Focus on crime control, MHA tells states

The MHA has asked states "to give more focussed attention to the administration of the criminal justice system with emphasis on prevention and control of crime."

Written by Rahul Tripathi | New Delhi | Published:May 30, 2017 5:22 am

IN THE wake of the caste violence in Saharanpur and the recent lynchings in Jharkhand, the Centre has issued a strongly-worded advisory to all states and union territories “to give more focussed attention to the administration of the criminal justice system with emphasis on prevention and control of crime.”

While the letter, dated May 23 and signed by Dilip Kumar, Joint Secretary, Union Home Ministry, does not make any direct reference to the incidents in Uttar Pradesh or Jharkhand, it draws attention to the Law Commission’s 154th report, saying that “justice delayed is justice denied” and “time-bound completion of investigation is essential to ensure the delivery of speedy justice.”

“While states have put in place organisation such as Crime Bureau and Crime Investigation Department… Since local police is entrusted with the critical function of ensuring law and order, entrusting such responsibilities to them not only slows down the investigation process but may impact the quality of investigation as well as maintenance of law and order,” says the letter.

This — separating investigation from law and order — was one of the suggestions made at the DG/IG conference in Hyderabad last year.

Listing some “immediate steps”, the Home Ministry has asked states to “establish investigation cells in all districts, to be headed by a Superintendent of Police (SP) rank officer.”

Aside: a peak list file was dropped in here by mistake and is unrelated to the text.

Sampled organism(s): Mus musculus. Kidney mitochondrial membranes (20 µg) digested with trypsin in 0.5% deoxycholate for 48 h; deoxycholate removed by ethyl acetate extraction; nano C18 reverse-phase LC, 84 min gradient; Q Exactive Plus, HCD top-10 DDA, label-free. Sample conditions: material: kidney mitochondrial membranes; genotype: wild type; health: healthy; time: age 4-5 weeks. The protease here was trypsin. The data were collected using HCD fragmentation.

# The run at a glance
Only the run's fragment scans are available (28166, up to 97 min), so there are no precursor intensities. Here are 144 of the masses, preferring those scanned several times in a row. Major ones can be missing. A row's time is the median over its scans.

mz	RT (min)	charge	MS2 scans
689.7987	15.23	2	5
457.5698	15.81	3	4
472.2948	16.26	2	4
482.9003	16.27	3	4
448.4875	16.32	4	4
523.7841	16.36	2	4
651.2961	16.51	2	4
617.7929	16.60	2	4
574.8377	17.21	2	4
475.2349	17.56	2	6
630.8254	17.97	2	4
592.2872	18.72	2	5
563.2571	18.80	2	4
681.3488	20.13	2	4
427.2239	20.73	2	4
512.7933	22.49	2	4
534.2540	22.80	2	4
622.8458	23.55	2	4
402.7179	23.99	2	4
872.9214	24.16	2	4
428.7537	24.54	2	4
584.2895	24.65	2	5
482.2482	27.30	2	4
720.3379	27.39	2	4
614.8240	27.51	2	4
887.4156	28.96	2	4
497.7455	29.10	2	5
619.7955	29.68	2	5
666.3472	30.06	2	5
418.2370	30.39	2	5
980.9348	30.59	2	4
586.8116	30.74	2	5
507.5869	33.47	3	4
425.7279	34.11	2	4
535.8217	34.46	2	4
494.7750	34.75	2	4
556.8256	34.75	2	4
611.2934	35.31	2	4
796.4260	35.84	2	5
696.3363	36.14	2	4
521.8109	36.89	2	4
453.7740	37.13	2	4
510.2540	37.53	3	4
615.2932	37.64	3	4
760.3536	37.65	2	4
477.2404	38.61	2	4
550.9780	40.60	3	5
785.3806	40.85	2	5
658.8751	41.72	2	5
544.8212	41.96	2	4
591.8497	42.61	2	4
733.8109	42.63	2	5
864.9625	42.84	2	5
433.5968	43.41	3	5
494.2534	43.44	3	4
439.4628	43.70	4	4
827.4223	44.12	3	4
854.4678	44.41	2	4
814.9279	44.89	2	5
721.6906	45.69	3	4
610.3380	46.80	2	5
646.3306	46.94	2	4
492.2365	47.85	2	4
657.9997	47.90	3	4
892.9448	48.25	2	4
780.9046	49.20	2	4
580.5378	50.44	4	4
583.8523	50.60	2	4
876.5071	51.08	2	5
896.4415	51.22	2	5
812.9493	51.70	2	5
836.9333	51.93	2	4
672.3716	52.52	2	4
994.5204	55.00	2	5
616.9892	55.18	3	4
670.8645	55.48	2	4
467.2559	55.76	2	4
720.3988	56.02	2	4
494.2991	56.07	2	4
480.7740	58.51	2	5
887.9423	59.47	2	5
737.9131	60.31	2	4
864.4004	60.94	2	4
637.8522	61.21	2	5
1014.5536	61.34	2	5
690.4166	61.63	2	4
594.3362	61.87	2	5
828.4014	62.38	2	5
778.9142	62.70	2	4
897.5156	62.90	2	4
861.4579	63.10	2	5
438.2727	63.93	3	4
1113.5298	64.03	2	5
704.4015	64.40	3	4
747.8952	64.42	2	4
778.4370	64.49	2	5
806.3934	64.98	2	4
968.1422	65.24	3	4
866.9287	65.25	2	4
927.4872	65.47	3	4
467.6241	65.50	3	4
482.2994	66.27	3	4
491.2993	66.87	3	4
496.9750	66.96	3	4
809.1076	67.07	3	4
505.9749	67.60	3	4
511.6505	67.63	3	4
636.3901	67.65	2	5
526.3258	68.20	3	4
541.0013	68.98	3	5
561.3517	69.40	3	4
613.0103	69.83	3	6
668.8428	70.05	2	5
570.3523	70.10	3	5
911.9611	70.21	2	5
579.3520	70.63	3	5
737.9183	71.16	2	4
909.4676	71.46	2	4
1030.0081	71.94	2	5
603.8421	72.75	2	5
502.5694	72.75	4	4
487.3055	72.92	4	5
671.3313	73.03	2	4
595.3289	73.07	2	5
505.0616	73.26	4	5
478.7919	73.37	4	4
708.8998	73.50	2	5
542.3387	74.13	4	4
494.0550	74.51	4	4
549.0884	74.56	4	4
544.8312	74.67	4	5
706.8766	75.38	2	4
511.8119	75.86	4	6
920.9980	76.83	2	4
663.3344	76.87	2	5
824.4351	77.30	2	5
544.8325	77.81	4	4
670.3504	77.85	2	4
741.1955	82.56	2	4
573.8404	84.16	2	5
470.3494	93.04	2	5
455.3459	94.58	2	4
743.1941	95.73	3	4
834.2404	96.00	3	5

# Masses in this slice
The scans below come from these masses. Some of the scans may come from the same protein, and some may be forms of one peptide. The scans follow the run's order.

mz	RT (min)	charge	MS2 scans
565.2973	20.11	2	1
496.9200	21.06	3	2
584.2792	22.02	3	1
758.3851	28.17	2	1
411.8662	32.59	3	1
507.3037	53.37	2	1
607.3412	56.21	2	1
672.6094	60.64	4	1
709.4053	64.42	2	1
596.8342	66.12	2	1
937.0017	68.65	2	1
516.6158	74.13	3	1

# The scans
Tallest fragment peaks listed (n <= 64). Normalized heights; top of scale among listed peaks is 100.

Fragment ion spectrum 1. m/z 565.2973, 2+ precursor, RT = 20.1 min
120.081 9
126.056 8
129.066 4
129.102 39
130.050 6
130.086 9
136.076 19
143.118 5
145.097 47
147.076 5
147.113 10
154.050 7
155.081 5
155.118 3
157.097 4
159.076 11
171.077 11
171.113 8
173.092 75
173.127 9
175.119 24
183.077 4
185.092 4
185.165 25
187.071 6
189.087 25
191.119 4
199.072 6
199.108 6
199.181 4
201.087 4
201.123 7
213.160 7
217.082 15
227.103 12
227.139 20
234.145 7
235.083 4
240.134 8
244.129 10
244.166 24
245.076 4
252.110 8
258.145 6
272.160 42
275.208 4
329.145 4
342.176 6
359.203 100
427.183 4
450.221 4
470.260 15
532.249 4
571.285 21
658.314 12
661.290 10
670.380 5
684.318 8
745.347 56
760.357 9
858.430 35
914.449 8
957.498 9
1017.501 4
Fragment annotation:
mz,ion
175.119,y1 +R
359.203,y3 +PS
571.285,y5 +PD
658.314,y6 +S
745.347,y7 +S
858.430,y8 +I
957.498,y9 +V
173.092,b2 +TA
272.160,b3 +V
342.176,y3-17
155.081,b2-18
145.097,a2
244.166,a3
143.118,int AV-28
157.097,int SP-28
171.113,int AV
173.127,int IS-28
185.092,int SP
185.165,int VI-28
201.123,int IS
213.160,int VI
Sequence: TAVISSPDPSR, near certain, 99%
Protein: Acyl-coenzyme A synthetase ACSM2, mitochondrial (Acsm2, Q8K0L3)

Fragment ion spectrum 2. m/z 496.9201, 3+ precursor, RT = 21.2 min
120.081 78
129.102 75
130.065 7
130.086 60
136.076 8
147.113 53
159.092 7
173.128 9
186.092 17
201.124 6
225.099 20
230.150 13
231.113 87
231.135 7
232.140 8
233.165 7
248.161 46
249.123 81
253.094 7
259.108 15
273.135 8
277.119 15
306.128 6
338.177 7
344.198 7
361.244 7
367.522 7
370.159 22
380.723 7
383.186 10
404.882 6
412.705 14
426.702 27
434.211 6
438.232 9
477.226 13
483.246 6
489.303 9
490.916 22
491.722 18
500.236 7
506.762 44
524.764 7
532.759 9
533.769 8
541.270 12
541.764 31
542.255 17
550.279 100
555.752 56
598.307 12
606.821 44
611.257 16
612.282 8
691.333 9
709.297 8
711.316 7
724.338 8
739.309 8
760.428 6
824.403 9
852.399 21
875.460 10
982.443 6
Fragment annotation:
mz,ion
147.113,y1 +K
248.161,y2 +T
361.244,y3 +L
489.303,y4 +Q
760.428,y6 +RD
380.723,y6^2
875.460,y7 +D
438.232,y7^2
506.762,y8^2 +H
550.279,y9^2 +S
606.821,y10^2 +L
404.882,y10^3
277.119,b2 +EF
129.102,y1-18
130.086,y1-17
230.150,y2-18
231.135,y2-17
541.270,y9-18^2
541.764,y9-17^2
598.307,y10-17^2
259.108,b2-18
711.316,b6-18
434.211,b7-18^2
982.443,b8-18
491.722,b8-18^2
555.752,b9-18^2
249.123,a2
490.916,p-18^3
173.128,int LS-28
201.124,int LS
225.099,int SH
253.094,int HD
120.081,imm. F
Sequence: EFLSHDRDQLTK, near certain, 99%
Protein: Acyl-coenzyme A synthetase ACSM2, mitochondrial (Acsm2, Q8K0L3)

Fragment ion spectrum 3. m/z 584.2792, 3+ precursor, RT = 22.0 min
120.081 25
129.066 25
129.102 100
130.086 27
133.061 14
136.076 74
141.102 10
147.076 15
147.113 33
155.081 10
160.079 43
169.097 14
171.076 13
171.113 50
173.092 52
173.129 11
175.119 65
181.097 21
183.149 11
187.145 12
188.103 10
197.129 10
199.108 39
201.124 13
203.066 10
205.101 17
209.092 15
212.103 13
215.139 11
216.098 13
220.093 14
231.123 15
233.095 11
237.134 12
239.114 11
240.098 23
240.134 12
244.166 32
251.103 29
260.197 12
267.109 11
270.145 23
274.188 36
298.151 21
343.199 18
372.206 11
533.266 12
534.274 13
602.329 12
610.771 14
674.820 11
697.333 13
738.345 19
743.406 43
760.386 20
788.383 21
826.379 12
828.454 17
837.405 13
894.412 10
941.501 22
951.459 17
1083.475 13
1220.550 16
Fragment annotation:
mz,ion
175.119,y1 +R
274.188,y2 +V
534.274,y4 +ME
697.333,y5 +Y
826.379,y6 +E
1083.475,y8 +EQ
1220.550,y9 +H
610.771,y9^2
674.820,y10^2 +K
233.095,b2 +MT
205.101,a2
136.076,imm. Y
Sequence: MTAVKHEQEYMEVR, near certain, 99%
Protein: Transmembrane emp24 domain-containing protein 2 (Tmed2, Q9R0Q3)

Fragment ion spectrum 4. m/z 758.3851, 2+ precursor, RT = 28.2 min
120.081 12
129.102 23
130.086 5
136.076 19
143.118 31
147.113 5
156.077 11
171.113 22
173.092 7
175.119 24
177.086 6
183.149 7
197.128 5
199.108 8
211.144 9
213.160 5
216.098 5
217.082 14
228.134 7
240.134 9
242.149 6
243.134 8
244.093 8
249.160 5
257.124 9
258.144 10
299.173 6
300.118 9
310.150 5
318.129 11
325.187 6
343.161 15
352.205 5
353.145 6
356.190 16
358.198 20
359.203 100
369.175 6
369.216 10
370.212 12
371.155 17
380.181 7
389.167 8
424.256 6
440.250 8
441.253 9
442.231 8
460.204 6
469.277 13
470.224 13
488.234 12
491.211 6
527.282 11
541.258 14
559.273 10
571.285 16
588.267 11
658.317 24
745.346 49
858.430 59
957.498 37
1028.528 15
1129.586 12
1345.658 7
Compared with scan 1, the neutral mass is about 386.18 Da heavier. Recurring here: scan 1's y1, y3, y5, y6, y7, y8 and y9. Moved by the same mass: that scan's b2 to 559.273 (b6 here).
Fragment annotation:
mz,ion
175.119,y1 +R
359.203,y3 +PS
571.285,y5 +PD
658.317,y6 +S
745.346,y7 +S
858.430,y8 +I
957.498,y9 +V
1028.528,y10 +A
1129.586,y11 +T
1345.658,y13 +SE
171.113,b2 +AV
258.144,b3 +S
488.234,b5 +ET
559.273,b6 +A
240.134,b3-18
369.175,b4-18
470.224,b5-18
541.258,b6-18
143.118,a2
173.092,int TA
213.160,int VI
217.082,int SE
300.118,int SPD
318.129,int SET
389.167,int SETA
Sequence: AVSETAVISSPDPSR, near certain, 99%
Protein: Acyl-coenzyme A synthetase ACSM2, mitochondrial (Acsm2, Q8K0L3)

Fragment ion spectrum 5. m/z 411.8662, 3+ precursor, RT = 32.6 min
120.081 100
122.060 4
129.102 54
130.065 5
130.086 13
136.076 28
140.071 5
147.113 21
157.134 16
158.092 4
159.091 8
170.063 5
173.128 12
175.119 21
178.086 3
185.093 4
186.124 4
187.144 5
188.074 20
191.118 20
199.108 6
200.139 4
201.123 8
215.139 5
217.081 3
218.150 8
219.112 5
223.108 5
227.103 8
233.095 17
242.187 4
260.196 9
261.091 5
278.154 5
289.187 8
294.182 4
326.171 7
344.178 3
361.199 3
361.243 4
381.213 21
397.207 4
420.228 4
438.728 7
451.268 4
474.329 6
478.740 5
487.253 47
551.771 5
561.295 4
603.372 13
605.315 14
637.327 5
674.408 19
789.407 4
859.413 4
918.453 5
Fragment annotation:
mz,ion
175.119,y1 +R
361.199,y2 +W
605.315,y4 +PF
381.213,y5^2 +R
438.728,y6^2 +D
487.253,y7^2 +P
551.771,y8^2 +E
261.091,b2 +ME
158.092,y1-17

Stating that the Centre “attaches highest importance to prevention of crime”, the Home Ministry has directed states “to entrust all new cases to the investigation cell while investigations already underway may continue to be dealt with as per the existing system. An investigation monitoring cell may be established at state/ UT headquarter level to supervise and guide the local investigation teams. This cell may be headed by an ADG rank officer.”

Acknowledging an increase in the number of FIRs registered, the Home Ministry has said that “people are more aware about their rights and believe in reporting the crime”.

“Data also indicates that there is a backlog of cases taken up for investigation and, over the period, there is a declining trend in cases in which chargesheets are submitted as compared to total cases in which investigations have been completed by the police,” says the letter, adding that the progress made by states and UTs will be reviewed during the annual DG-level conference.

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